In the end, I decided not to change my implants and just get new nipples. I decided to give the new breasts some more time and see if I would adjust to them. I touched base with my new breast cancer pal and she was still undecided. They say the "grass is always greener." In our case the breast was always prettier. I know we should both just be happy having survived breast cancer and enjoying our new reconstructed breasts. But, you really want to feel and look "normal" again, and nothing will ever bring back your old breasts. I did not want to settle.
I told my breast reconstruction that every breast cancer patient facing the choices about reconstruction should be able to look and feel another patient’s breast to get the "real story." I found it helpful. He responded telling me that would be difficult since he has to respect a patient’s privacy. I suggested to a local cancer support group. SHARE, that they should have a list of breast cancer survivors willing to open up (both their mouths and their shirts) to share their experience and feedback with other survivors making reconstruction choices. I encourage anyone facing reconstruction to feel the actual reconstructed breasts and talk to women who underwent the procedure and made the choices.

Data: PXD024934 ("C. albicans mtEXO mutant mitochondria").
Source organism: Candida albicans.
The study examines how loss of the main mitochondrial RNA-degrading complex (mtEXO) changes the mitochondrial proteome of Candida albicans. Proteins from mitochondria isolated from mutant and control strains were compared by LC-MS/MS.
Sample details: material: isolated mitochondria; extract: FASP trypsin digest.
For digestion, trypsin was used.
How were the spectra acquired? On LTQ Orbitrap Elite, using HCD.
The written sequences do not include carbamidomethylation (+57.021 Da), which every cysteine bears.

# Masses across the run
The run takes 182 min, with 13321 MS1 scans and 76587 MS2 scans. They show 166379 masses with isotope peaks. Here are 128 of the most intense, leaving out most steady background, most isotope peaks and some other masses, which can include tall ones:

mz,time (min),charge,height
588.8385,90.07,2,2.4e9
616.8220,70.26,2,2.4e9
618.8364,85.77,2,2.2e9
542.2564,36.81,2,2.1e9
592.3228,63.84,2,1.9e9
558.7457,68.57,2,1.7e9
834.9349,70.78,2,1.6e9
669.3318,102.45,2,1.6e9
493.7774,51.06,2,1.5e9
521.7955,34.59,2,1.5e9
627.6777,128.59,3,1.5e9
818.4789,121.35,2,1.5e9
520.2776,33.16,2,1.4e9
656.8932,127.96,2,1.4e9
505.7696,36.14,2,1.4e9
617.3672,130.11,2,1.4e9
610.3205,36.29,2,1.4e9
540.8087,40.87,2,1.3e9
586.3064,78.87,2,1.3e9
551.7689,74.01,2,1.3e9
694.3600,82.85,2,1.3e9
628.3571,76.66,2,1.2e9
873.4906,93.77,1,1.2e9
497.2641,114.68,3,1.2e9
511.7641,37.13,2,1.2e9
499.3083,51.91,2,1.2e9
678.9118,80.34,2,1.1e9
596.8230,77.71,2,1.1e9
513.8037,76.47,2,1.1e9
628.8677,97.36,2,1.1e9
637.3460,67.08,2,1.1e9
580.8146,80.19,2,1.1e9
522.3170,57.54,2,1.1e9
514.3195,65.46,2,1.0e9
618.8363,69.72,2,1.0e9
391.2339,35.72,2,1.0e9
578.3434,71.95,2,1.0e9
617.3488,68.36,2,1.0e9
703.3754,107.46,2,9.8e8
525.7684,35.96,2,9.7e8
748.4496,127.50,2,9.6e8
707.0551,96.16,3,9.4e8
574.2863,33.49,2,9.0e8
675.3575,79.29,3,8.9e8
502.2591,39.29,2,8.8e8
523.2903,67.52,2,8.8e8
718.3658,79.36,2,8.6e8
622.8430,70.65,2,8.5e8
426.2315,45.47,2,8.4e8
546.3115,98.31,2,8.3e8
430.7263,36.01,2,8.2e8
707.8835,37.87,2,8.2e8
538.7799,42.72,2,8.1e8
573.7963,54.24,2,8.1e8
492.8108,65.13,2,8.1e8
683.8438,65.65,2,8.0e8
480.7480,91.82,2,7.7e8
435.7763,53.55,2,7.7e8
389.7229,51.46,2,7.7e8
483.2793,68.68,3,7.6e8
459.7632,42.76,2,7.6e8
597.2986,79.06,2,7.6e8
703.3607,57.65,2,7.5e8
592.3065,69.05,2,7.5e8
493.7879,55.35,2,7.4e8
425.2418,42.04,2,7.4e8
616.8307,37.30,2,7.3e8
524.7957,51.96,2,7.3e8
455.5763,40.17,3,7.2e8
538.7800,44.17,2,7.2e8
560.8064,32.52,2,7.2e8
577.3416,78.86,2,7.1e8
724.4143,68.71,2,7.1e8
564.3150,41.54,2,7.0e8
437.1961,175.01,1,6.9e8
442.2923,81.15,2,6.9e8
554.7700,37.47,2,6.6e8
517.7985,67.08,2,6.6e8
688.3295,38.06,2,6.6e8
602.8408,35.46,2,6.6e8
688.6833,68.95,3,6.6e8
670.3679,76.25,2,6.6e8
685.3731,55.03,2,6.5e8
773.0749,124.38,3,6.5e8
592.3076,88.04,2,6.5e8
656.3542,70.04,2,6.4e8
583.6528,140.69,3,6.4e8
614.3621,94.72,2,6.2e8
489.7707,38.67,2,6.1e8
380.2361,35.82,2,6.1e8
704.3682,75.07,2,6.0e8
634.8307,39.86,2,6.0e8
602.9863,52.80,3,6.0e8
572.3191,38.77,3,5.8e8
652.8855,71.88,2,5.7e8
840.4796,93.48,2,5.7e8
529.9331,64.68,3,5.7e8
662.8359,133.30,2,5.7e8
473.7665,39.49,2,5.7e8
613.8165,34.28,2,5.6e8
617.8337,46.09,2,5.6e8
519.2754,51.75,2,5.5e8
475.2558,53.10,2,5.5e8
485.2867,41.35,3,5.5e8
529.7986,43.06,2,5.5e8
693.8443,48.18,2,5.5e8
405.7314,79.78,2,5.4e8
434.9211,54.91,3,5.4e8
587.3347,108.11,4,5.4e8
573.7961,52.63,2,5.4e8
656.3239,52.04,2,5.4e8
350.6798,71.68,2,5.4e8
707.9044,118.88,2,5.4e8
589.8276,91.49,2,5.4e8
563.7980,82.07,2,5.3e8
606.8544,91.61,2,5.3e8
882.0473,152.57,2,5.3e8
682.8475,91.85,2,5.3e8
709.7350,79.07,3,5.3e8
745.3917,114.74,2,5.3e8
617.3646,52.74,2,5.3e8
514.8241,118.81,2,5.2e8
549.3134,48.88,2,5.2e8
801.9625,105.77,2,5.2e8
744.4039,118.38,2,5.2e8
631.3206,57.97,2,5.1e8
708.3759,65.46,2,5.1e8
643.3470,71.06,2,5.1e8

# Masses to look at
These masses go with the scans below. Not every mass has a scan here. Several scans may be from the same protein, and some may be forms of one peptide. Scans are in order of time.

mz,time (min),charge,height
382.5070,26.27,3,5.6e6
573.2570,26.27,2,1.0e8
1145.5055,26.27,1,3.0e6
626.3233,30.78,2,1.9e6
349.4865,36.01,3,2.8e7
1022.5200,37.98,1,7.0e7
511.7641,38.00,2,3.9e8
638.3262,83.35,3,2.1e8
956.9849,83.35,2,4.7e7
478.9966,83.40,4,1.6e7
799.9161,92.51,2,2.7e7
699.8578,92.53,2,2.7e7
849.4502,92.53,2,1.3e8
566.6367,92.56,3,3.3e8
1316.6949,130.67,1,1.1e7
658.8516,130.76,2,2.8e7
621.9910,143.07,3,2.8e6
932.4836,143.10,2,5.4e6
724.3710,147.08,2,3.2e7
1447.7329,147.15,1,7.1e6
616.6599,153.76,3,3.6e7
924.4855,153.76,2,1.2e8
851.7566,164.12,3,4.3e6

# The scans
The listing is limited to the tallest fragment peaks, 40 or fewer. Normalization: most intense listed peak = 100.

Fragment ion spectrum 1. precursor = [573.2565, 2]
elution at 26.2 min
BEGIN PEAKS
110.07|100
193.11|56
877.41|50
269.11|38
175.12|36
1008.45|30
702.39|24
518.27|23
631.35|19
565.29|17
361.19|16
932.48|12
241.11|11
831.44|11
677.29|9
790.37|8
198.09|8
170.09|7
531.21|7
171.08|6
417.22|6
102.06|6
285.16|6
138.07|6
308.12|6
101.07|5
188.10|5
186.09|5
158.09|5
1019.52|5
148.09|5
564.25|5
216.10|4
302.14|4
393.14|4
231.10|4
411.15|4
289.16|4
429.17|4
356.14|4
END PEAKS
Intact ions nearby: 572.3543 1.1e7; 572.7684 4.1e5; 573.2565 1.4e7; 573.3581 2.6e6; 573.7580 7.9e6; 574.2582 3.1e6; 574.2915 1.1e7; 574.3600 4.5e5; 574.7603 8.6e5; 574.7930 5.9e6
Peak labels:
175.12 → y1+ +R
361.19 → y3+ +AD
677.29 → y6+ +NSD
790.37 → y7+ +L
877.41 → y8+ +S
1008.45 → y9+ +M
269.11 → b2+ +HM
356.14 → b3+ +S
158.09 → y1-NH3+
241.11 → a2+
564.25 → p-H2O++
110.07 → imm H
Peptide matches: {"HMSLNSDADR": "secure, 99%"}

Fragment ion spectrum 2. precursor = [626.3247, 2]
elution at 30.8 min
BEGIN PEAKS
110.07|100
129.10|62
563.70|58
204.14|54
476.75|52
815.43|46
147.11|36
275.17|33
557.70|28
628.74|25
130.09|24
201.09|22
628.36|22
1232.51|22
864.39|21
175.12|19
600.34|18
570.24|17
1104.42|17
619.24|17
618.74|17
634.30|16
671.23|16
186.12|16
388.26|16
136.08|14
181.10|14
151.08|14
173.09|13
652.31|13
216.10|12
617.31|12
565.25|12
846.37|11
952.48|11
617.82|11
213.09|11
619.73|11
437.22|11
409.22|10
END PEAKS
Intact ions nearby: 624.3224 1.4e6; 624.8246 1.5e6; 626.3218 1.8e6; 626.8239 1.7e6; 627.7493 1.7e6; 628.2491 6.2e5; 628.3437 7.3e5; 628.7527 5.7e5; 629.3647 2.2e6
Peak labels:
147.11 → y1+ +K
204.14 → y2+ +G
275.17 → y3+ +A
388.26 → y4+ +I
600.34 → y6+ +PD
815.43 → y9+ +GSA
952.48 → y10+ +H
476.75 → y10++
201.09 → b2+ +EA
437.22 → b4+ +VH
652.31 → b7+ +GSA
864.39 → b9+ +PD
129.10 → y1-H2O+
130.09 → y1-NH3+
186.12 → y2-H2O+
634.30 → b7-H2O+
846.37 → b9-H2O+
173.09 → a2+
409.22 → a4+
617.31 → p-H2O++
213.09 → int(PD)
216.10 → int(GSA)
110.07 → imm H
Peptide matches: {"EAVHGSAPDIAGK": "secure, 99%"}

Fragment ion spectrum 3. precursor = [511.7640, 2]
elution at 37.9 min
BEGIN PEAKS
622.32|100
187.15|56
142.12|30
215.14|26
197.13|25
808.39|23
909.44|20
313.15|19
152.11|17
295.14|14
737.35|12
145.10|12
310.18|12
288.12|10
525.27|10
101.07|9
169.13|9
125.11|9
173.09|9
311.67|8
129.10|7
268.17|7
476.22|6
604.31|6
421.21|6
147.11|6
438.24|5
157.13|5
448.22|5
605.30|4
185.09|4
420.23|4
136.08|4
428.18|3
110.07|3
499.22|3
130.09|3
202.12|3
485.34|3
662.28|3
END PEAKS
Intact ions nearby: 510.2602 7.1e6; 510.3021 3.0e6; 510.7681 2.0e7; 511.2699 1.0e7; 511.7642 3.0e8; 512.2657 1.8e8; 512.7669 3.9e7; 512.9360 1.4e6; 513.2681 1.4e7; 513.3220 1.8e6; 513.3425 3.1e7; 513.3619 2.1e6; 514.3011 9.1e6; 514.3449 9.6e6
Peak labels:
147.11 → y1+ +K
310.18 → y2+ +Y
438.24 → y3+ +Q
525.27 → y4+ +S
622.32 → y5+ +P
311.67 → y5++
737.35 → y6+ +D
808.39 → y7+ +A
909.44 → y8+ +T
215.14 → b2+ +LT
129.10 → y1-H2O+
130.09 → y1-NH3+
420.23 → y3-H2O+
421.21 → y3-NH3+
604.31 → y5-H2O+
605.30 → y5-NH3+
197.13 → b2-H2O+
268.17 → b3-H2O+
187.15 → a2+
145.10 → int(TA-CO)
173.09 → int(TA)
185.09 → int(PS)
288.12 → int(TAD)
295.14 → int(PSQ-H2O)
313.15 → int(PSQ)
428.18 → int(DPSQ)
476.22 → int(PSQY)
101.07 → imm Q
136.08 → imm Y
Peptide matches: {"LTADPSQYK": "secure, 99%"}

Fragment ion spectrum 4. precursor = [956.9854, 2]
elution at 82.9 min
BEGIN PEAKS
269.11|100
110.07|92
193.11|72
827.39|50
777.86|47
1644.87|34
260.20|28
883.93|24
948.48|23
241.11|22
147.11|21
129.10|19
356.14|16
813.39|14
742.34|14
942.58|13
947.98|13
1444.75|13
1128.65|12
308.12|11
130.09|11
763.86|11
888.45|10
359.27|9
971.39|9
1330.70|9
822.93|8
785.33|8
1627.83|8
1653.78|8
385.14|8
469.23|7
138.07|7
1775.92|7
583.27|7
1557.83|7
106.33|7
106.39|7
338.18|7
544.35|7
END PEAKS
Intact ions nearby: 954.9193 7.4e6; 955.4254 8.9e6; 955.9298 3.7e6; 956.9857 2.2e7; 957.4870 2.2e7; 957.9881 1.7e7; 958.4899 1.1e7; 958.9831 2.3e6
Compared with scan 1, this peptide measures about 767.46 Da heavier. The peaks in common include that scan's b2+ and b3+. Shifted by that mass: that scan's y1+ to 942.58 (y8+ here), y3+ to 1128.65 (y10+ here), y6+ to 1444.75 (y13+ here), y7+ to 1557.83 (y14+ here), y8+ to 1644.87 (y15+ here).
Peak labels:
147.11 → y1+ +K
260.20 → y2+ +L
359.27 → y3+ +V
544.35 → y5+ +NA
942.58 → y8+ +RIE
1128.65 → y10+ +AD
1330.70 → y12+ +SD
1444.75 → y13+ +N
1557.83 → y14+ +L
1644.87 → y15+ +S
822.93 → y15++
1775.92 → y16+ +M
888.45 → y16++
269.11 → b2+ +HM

Why I am sharing this story with MORE readers is this: When you are faced with major decisions that affect your health or your life, forget your inhibitions and be honest with yourself. Do not settle for anything without going all the way to really know and understand what the outcome will be and if you will truly be happy with it.